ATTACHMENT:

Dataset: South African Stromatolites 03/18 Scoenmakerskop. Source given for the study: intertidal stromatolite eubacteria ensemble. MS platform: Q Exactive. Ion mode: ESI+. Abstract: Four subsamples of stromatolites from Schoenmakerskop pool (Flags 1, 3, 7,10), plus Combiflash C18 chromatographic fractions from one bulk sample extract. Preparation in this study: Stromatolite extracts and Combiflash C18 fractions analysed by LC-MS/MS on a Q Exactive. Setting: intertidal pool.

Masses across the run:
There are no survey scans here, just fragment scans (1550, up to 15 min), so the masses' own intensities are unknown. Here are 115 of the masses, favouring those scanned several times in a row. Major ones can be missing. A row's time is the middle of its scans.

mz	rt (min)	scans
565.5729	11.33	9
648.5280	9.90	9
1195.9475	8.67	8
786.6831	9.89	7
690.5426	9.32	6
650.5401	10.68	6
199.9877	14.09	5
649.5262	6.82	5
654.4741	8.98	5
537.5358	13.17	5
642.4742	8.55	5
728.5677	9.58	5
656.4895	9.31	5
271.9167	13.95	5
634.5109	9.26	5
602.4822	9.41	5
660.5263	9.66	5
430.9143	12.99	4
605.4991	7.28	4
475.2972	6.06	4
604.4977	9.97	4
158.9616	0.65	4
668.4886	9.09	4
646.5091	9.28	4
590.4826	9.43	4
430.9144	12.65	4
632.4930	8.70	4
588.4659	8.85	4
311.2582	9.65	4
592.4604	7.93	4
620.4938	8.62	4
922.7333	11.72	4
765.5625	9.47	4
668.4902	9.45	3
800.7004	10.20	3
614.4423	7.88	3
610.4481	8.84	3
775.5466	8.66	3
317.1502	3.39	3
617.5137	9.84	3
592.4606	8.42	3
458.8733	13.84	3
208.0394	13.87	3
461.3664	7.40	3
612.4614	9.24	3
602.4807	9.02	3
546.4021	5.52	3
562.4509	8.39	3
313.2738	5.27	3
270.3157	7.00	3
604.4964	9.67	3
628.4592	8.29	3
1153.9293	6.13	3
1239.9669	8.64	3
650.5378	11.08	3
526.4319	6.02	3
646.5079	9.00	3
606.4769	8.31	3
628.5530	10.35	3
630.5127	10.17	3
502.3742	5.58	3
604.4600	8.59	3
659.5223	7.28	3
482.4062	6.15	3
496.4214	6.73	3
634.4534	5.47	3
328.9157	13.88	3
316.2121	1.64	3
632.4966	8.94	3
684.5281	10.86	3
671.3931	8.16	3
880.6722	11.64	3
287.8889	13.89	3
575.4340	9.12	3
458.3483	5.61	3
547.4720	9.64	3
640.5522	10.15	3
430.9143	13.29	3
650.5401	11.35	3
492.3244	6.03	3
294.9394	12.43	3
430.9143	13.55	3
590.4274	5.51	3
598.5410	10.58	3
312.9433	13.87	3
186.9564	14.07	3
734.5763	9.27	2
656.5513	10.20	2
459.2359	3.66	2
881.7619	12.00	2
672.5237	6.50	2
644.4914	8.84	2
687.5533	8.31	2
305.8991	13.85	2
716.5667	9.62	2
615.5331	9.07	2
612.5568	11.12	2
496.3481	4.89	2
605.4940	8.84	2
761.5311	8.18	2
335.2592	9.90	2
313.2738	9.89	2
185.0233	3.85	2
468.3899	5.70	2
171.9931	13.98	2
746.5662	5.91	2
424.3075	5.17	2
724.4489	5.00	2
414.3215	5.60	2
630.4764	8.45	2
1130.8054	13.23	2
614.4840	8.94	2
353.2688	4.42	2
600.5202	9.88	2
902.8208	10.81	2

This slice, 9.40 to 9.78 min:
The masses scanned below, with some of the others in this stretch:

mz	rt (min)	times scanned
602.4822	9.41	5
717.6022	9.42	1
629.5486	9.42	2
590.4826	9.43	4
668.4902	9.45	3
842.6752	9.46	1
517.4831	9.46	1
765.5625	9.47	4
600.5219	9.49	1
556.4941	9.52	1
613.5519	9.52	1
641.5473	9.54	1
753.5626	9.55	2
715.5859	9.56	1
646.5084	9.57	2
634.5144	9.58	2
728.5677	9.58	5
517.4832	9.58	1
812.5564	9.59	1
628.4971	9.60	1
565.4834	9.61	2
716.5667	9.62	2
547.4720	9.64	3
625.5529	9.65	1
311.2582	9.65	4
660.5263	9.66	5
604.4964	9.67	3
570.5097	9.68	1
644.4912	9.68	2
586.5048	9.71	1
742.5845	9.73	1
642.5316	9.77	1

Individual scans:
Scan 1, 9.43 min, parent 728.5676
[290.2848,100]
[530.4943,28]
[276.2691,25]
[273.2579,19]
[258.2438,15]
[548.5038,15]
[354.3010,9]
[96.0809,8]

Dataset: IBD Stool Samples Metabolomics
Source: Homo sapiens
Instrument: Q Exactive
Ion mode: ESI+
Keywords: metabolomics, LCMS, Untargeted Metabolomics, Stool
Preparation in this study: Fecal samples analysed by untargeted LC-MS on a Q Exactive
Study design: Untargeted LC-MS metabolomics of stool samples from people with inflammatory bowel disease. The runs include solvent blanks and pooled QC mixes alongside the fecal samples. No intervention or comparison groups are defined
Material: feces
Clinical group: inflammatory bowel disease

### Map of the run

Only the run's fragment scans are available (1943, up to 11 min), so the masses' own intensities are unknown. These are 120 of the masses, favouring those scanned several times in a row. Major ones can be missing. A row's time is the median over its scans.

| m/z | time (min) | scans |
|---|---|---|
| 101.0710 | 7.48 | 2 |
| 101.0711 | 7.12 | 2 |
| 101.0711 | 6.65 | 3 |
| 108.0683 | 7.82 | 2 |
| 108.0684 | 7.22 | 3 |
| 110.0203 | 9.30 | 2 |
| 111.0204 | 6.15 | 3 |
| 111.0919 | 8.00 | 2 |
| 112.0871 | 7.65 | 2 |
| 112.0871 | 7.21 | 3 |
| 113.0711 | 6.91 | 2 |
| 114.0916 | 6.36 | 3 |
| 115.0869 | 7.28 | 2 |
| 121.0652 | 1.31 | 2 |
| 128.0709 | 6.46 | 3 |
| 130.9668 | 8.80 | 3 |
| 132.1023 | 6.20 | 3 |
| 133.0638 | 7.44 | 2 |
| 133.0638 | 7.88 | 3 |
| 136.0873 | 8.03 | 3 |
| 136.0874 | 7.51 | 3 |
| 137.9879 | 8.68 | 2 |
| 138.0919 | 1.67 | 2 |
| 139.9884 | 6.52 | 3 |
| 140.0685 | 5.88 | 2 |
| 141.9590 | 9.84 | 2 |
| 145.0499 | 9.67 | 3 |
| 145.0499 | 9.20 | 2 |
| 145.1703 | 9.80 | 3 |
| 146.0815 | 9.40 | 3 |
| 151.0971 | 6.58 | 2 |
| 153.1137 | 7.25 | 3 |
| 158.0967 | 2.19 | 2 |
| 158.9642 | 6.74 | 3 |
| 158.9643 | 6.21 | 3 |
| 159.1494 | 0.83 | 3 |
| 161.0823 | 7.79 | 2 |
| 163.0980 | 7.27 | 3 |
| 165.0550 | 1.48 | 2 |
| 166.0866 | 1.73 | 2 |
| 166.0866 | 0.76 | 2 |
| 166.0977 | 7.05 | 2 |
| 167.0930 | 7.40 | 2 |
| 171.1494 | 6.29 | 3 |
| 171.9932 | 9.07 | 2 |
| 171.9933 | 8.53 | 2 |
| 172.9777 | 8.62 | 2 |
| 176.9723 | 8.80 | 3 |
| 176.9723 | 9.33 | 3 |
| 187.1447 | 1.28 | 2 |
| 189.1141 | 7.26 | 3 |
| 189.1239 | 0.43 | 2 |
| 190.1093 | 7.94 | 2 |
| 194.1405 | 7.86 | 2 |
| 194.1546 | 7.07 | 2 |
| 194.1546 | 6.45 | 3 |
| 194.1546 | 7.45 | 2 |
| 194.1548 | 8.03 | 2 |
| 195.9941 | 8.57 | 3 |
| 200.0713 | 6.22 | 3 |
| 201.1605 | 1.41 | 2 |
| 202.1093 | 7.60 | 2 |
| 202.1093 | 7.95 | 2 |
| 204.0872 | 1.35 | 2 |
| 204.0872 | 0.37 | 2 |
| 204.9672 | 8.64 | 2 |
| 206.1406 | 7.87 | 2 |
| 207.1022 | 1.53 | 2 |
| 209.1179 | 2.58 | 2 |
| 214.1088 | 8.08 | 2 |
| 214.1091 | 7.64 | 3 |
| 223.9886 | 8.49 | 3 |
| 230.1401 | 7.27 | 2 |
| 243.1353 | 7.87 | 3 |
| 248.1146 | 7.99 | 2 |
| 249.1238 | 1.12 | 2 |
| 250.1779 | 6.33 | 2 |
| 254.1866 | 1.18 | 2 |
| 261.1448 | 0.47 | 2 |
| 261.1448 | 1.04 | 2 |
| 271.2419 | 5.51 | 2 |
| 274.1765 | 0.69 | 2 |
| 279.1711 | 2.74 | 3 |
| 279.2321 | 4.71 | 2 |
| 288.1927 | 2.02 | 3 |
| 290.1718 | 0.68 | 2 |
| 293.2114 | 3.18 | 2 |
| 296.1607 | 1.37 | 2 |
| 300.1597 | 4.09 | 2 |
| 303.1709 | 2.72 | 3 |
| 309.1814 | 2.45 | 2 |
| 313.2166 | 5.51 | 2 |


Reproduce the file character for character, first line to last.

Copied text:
Dataset: South African Stromatolites 03/18 Scoenmakerskop. Source given for the study: intertidal stromatolite eubacteria ensemble. MS platform: Q Exactive. Ion mode: ESI+. Abstract: Four subsamples of stromatolites from Schoenmakerskop pool (Flags 1, 3, 7,10), plus Combiflash C18 chromatographic fractions from one bulk sample extract. Preparation in this study: Stromatolite extracts and Combiflash C18 fractions analysed by LC-MS/MS on a Q Exactive. Setting: intertidal pool.

Masses across the run:
There are no survey scans here, just fragment scans (1550, up to 15 min), so the masses' own intensities are unknown. Here are 115 of the masses, favouring those scanned several times in a row. Major ones can be missing. A row's time is the middle of its scans.

mz	rt (min)	scans
565.5729	11.33	9
648.5280	9.90	9
1195.9475	8.67	8
786.6831	9.89	7
690.5426	9.32	6
650.5401	10.68	6
199.9877	14.09	5
649.5262	6.82	5
654.4741	8.98	5
537.5358	13.17	5
642.4742	8.55	5
728.5677	9.58	5
656.4895	9.31	5
271.9167	13.95	5
634.5109	9.26	5
602.4822	9.41	5
660.5263	9.66	5
430.9143	12.99	4
605.4991	7.28	4
475.2972	6.06	4
604.4977	9.97	4
158.9616	0.65	4
668.4886	9.09	4
646.5091	9.28	4
590.4826	9.43	4
430.9144	12.65	4
632.4930	8.70	4
588.4659	8.85	4
311.2582	9.65	4
592.4604	7.93	4
620.4938	8.62	4
922.7333	11.72	4
765.5625	9.47	4
668.4902	9.45	3
800.7004	10.20	3
614.4423	7.88	3
610.4481	8.84	3
775.5466	8.66	3
317.1502	3.39	3
617.5137	9.84	3
592.4606	8.42	3
458.8733	13.84	3
208.0394	13.87	3
461.3664	7.40	3
612.4614	9.24	3
602.4807	9.02	3
546.4021	5.52	3
562.4509	8.39	3
313.2738	5.27	3
270.3157	7.00	3
604.4964	9.67	3
628.4592	8.29	3
1153.9293	6.13	3
1239.9669	8.64	3
650.5378	11.08	3
526.4319	6.02	3
646.5079	9.00	3
606.4769	8.31	3
628.5530	10.35	3
630.5127	10.17	3
502.3742	5.58	3
604.4600	8.59	3
659.5223	7.28	3
482.4062	6.15	3
496.4214	6.73	3
634.4534	5.47	3
328.9157	13.88	3
316.2121	1.64	3
632.4966	8.94	3
684.5281	10.86	3
671.3931	8.16	3
880.6722	11.64	3
287.8889	13.89	3
575.4340	9.12	3
458.3483	5.61	3
547.4720	9.64	3
640.5522	10.15	3
430.9143	13.29	3
650.5401	11.35	3
492.3244	6.03	3
294.9394	12.43	3
430.9143	13.55	3
590.4274	5.51	3
598.5410	10.58	3
312.9433	13.87	3
186.9564	14.07	3
734.5763	9.27	2
656.5513	10.20	2
459.2359	3.66	2
881.7619	12.00	2
672.5237	6.50	2
644.4914	8.84	2
687.5533	8.31	2
305.8991	13.85	2
716.5667	9.62	2
615.5331	9.07	2
612.5568	11.12	2
496.3481	4.89	2
605.4940	8.84	2
761.5311	8.18	2
335.2592	9.90	2
313.2738	9.89	2
185.0233	3.85	2
468.3899	5.70	2
171.9931	13.98	2
746.5662	5.91	2
424.3075	5.17	2
724.4489	5.00	2
414.3215	5.60	2
630.4764	8.45	2
1130.8054	13.23	2
614.4840	8.94	2
353.2688	4.42	2
600.5202	9.88	2
902.8208	10.81	2

This slice, 9.40 to 9.78 min:
The masses scanned below, with some of the others in this stretch:

mz	rt (min)	times scanned
602.4822	9.41	5
717.6022	9.42	1
629.5486	9.42	2
590.4826	9.43	4
668.4902	9.45	3
842.6752	9.46	1
517.4831	9.46	1
765.5625	9.47	4
600.5219	9.49	1
556.4941	9.52	1
613.5519	9.52	1
641.5473	9.54	1
753.5626	9.55	2
715.5859	9.56	1
646.5084	9.57	2
634.5144	9.58	2
728.5677	9.58	5
517.4832	9.58	1
812.5564	9.59	1
628.4971	9.60	1
565.4834	9.61	2
716.5667	9.62	2
547.4720	9.64	3
625.5529	9.65	1
311.2582	9.65	4
660.5263	9.66	5
604.4964	9.67	3
570.5097	9.68	1
644.4912	9.68	2
586.5048	9.71	1
742.5845	9.73	1
642.5316	9.77	1

Individual scans:
Scan 1, 9.43 min, parent 728.5676
[290.2848,100]
[530.4943,28]
[276.2691,25]
[273.2579,19]
[258.2438,15]
[548.5038,15]
[354.3010,9]
[96.0809,8]

Dataset: IBD Stool Samples Metabolomics
Source: Homo sapiens
Instrument: Q Exactive
Ion mode: ESI+
Keywords: metabolomics, LCMS, Untargeted Metabolomics, Stool
Preparation in this study: Fecal samples analysed by untargeted LC-MS on a Q Exactive
Study design: Untargeted LC-MS metabolomics of stool samples from people with inflammatory bowel disease. The runs include solvent blanks and pooled QC mixes alongside the fecal samples. No intervention or comparison groups are defined
Material: feces
Clinical group: inflammatory bowel disease

### Map of the run

Only the run's fragment scans are available (1943, up to 11 min), so the masses' own intensities are unknown. These are 120 of the masses, favouring those scanned several times in a row. Major ones can be missing. A row's time is the median over its scans.

| m/z | time (min) | scans |
|---|---|---|
| 101.0710 | 7.48 | 2 |
| 101.0711 | 7.12 | 2 |
| 101.0711 | 6.65 | 3 |
| 108.0683 | 7.82 | 2 |
| 108.0684 | 7.22 | 3 |
| 110.0203 | 9.30 | 2 |
| 111.0204 | 6.15 | 3 |
| 111.0919 | 8.00 | 2 |
| 112.0871 | 7.65 | 2 |
| 112.0871 | 7.21 | 3 |
| 113.0711 | 6.91 | 2 |
| 114.0916 | 6.36 | 3 |
| 115.0869 | 7.28 | 2 |
| 121.0652 | 1.31 | 2 |
| 128.0709 | 6.46 | 3 |
| 130.9668 | 8.80 | 3 |
| 132.1023 | 6.20 | 3 |
| 133.0638 | 7.44 | 2 |
| 133.0638 | 7.88 | 3 |
| 136.0873 | 8.03 | 3 |
| 136.0874 | 7.51 | 3 |
| 137.9879 | 8.68 | 2 |
| 138.0919 | 1.67 | 2 |
| 139.9884 | 6.52 | 3 |
| 140.0685 | 5.88 | 2 |
| 141.9590 | 9.84 | 2 |
| 145.0499 | 9.67 | 3 |
| 145.0499 | 9.20 | 2 |
| 145.1703 | 9.80 | 3 |
| 146.0815 | 9.40 | 3 |
| 151.0971 | 6.58 | 2 |
| 153.1137 | 7.25 | 3 |
| 158.0967 | 2.19 | 2 |
| 158.9642 | 6.74 | 3 |
| 158.9643 | 6.21 | 3 |
| 159.1494 | 0.83 | 3 |
| 161.0823 | 7.79 | 2 |
| 163.0980 | 7.27 | 3 |
| 165.0550 | 1.48 | 2 |
| 166.0866 | 1.73 | 2 |
| 166.0866 | 0.76 | 2 |
| 166.0977 | 7.05 | 2 |
| 167.0930 | 7.40 | 2 |
| 171.1494 | 6.29 | 3 |
| 171.9932 | 9.07 | 2 |
| 171.9933 | 8.53 | 2 |
| 172.9777 | 8.62 | 2 |
| 176.9723 | 8.80 | 3 |
| 176.9723 | 9.33 | 3 |
| 187.1447 | 1.28 | 2 |
| 189.1141 | 7.26 | 3 |
| 189.1239 | 0.43 | 2 |
| 190.1093 | 7.94 | 2 |
| 194.1405 | 7.86 | 2 |
| 194.1546 | 7.07 | 2 |
| 194.1546 | 6.45 | 3 |
| 194.1546 | 7.45 | 2 |
| 194.1548 | 8.03 | 2 |
| 195.9941 | 8.57 | 3 |
| 200.0713 | 6.22 | 3 |
| 201.1605 | 1.41 | 2 |
| 202.1093 | 7.60 | 2 |
| 202.1093 | 7.95 | 2 |
| 204.0872 | 1.35 | 2 |
| 204.0872 | 0.37 | 2 |
| 204.9672 | 8.64 | 2 |
| 206.1406 | 7.87 | 2 |
| 207.1022 | 1.53 | 2 |
| 209.1179 | 2.58 | 2 |
| 214.1088 | 8.08 | 2 |
| 214.1091 | 7.64 | 3 |
| 223.9886 | 8.49 | 3 |
| 230.1401 | 7.27 | 2 |
| 243.1353 | 7.87 | 3 |
| 248.1146 | 7.99 | 2 |
| 249.1238 | 1.12 | 2 |
| 250.1779 | 6.33 | 2 |
| 254.1866 | 1.18 | 2 |
| 261.1448 | 0.47 | 2 |
| 261.1448 | 1.04 | 2 |
| 271.2419 | 5.51 | 2 |
| 274.1765 | 0.69 | 2 |
| 279.1711 | 2.74 | 3 |
| 279.2321 | 4.71 | 2 |
| 288.1927 | 2.02 | 3 |
| 290.1718 | 0.68 | 2 |
| 293.2114 | 3.18 | 2 |
| 296.1607 | 1.37 | 2 |
| 300.1597 | 4.09 | 2 |
| 303.1709 | 2.72 | 3 |
| 309.1814 | 2.45 | 2 |
| 313.2166 | 5.51 | 2 |